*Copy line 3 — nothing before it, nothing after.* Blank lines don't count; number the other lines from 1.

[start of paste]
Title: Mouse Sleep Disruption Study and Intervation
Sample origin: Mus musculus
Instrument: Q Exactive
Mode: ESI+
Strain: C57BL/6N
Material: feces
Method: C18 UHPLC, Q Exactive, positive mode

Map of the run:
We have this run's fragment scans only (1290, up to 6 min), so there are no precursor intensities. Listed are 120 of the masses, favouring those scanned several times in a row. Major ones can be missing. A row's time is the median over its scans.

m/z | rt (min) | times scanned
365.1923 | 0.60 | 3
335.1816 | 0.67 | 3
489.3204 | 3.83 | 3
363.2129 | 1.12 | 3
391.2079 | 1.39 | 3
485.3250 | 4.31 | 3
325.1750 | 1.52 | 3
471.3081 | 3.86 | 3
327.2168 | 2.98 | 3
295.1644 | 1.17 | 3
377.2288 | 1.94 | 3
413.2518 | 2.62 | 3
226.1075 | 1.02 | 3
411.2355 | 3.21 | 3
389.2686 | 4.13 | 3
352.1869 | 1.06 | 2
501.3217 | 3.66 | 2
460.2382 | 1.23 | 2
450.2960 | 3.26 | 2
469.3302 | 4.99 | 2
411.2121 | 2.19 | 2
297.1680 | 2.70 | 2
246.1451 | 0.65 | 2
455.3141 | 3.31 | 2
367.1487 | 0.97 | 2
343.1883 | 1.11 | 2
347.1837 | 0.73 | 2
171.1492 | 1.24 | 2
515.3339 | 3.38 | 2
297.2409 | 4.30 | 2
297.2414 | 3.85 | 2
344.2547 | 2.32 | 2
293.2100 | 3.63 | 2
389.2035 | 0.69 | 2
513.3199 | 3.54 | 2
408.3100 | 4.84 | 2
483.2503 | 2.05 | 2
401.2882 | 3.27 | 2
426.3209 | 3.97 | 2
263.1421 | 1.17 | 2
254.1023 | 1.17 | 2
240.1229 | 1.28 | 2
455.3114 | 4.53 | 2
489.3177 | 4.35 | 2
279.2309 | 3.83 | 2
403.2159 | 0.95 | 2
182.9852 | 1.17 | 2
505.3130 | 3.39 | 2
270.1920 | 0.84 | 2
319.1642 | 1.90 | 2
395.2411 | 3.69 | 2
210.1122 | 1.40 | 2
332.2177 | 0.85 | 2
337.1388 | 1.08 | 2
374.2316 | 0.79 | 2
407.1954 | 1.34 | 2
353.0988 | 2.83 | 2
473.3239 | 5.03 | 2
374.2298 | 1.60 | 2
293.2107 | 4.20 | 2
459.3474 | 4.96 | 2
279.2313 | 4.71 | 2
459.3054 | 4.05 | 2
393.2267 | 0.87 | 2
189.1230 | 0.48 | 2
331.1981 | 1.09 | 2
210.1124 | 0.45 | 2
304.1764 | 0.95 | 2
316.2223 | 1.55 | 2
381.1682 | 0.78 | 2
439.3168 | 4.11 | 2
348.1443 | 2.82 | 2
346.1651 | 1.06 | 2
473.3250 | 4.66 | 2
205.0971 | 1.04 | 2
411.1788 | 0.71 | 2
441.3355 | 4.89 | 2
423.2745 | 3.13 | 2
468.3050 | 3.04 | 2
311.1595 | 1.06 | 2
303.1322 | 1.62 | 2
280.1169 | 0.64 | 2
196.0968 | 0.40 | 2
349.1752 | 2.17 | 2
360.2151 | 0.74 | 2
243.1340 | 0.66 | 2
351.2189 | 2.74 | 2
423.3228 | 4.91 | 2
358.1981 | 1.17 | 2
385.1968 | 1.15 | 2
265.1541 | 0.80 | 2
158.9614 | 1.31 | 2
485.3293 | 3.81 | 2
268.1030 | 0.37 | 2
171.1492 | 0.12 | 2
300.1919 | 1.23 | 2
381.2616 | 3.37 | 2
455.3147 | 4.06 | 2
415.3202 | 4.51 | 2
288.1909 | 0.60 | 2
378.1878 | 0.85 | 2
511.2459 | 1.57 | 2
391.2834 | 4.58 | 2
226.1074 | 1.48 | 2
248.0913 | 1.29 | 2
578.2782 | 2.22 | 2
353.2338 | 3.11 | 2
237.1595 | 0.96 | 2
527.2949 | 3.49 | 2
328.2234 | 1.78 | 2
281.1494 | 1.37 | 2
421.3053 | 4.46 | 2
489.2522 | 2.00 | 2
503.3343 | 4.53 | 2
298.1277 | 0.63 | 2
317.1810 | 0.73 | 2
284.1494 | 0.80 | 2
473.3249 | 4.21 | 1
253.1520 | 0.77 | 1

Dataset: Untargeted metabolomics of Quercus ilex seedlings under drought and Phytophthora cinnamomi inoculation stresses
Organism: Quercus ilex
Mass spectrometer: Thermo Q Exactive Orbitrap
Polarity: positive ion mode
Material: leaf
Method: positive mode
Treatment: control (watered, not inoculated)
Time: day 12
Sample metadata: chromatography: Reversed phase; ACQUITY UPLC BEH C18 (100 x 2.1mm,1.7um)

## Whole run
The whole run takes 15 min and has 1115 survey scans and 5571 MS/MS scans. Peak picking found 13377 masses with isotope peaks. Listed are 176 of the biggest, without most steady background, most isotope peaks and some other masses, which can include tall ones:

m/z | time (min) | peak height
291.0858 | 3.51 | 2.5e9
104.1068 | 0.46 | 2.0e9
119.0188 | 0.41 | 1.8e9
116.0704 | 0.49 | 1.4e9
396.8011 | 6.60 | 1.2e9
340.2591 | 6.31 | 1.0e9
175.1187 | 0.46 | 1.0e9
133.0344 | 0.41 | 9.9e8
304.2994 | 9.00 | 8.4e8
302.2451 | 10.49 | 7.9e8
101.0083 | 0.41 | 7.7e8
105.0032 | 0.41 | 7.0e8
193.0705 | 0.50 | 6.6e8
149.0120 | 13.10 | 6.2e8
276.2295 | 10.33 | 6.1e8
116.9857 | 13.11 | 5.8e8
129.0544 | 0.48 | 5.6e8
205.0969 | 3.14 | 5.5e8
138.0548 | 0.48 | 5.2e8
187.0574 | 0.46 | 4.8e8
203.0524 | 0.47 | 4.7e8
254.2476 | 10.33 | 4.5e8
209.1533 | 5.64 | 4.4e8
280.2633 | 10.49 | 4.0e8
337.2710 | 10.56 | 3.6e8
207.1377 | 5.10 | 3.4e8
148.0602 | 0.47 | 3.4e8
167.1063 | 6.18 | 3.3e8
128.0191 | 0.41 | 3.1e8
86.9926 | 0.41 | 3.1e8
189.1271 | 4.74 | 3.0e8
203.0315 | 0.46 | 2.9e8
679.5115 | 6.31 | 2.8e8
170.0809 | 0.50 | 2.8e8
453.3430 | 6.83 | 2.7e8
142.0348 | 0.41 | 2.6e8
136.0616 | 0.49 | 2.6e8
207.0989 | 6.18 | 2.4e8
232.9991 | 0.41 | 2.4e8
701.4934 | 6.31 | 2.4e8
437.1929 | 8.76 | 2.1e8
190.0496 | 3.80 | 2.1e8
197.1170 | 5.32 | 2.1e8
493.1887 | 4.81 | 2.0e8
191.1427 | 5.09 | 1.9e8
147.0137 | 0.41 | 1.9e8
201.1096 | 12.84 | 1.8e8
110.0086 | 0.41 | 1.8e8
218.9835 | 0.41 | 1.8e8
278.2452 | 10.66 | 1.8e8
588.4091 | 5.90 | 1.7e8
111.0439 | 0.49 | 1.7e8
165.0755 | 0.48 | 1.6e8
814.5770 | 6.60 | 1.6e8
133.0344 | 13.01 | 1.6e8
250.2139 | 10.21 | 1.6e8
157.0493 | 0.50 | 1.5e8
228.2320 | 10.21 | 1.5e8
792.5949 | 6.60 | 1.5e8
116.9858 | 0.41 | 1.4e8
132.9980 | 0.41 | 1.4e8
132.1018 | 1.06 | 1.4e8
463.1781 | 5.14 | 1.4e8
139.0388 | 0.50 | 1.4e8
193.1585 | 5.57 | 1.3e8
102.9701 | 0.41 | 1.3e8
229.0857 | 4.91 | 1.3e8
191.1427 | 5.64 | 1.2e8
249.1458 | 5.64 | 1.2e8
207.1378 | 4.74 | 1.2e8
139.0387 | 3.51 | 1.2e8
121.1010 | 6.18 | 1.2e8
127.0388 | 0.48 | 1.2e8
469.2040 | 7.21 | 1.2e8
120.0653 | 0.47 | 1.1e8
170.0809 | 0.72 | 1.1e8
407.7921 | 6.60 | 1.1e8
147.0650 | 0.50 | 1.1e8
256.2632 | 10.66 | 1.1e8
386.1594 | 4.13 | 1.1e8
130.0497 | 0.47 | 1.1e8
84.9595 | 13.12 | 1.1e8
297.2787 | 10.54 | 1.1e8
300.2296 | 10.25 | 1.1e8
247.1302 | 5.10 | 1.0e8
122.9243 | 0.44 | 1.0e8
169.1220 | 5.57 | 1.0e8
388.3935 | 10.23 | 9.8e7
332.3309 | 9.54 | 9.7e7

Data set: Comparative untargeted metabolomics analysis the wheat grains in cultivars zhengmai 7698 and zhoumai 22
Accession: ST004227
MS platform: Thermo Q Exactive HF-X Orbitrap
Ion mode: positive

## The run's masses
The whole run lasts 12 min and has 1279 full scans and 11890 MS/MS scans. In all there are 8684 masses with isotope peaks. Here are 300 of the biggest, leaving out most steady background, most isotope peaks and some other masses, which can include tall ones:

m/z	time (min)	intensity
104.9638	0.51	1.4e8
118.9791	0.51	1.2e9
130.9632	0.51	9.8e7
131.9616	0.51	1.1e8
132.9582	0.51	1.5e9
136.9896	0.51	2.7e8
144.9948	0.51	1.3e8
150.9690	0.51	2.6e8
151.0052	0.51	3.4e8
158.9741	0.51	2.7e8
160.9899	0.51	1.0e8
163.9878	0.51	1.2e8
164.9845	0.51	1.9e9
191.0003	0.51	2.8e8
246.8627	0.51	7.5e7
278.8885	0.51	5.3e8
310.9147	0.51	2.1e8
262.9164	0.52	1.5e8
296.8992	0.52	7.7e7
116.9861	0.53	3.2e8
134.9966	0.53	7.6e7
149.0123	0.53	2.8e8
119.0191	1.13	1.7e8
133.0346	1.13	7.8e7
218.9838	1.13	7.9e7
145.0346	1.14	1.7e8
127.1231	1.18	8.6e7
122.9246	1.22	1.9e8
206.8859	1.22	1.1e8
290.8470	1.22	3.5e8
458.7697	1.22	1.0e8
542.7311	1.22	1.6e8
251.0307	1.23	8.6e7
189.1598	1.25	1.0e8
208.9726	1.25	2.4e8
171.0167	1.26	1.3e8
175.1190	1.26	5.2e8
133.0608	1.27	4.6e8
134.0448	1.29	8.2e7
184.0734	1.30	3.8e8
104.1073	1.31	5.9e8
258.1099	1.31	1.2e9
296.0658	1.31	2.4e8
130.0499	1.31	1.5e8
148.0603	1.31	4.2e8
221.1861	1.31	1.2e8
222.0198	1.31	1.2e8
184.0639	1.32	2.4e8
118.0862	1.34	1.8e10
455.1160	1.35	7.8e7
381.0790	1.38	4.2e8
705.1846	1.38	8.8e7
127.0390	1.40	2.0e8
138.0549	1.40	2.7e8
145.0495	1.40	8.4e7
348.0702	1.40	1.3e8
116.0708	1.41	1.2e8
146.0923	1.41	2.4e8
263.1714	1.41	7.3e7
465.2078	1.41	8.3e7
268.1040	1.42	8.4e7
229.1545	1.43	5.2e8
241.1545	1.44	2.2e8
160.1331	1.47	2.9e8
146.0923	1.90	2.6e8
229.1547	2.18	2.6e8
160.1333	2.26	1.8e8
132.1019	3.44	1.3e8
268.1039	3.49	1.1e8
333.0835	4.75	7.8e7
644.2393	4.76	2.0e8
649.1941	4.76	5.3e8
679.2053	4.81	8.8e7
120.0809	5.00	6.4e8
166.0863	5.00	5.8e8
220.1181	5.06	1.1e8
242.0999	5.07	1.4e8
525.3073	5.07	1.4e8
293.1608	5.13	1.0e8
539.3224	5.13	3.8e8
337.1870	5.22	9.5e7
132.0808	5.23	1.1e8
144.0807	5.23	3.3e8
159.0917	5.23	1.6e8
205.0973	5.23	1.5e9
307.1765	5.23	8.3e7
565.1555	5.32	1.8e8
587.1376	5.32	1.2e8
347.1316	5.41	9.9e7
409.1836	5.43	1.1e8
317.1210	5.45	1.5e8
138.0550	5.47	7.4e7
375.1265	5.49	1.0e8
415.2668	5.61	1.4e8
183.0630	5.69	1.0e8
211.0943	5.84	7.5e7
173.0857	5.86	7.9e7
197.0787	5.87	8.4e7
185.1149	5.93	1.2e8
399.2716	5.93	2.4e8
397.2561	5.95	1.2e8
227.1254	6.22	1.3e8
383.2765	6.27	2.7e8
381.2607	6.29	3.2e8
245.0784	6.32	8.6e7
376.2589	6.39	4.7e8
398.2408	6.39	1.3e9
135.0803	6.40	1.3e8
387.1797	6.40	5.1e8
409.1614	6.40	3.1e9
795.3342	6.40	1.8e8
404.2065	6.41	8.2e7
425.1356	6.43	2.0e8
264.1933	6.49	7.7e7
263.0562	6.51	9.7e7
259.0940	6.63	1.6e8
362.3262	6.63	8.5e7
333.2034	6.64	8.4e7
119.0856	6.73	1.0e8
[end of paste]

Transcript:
Instrument: Q Exactive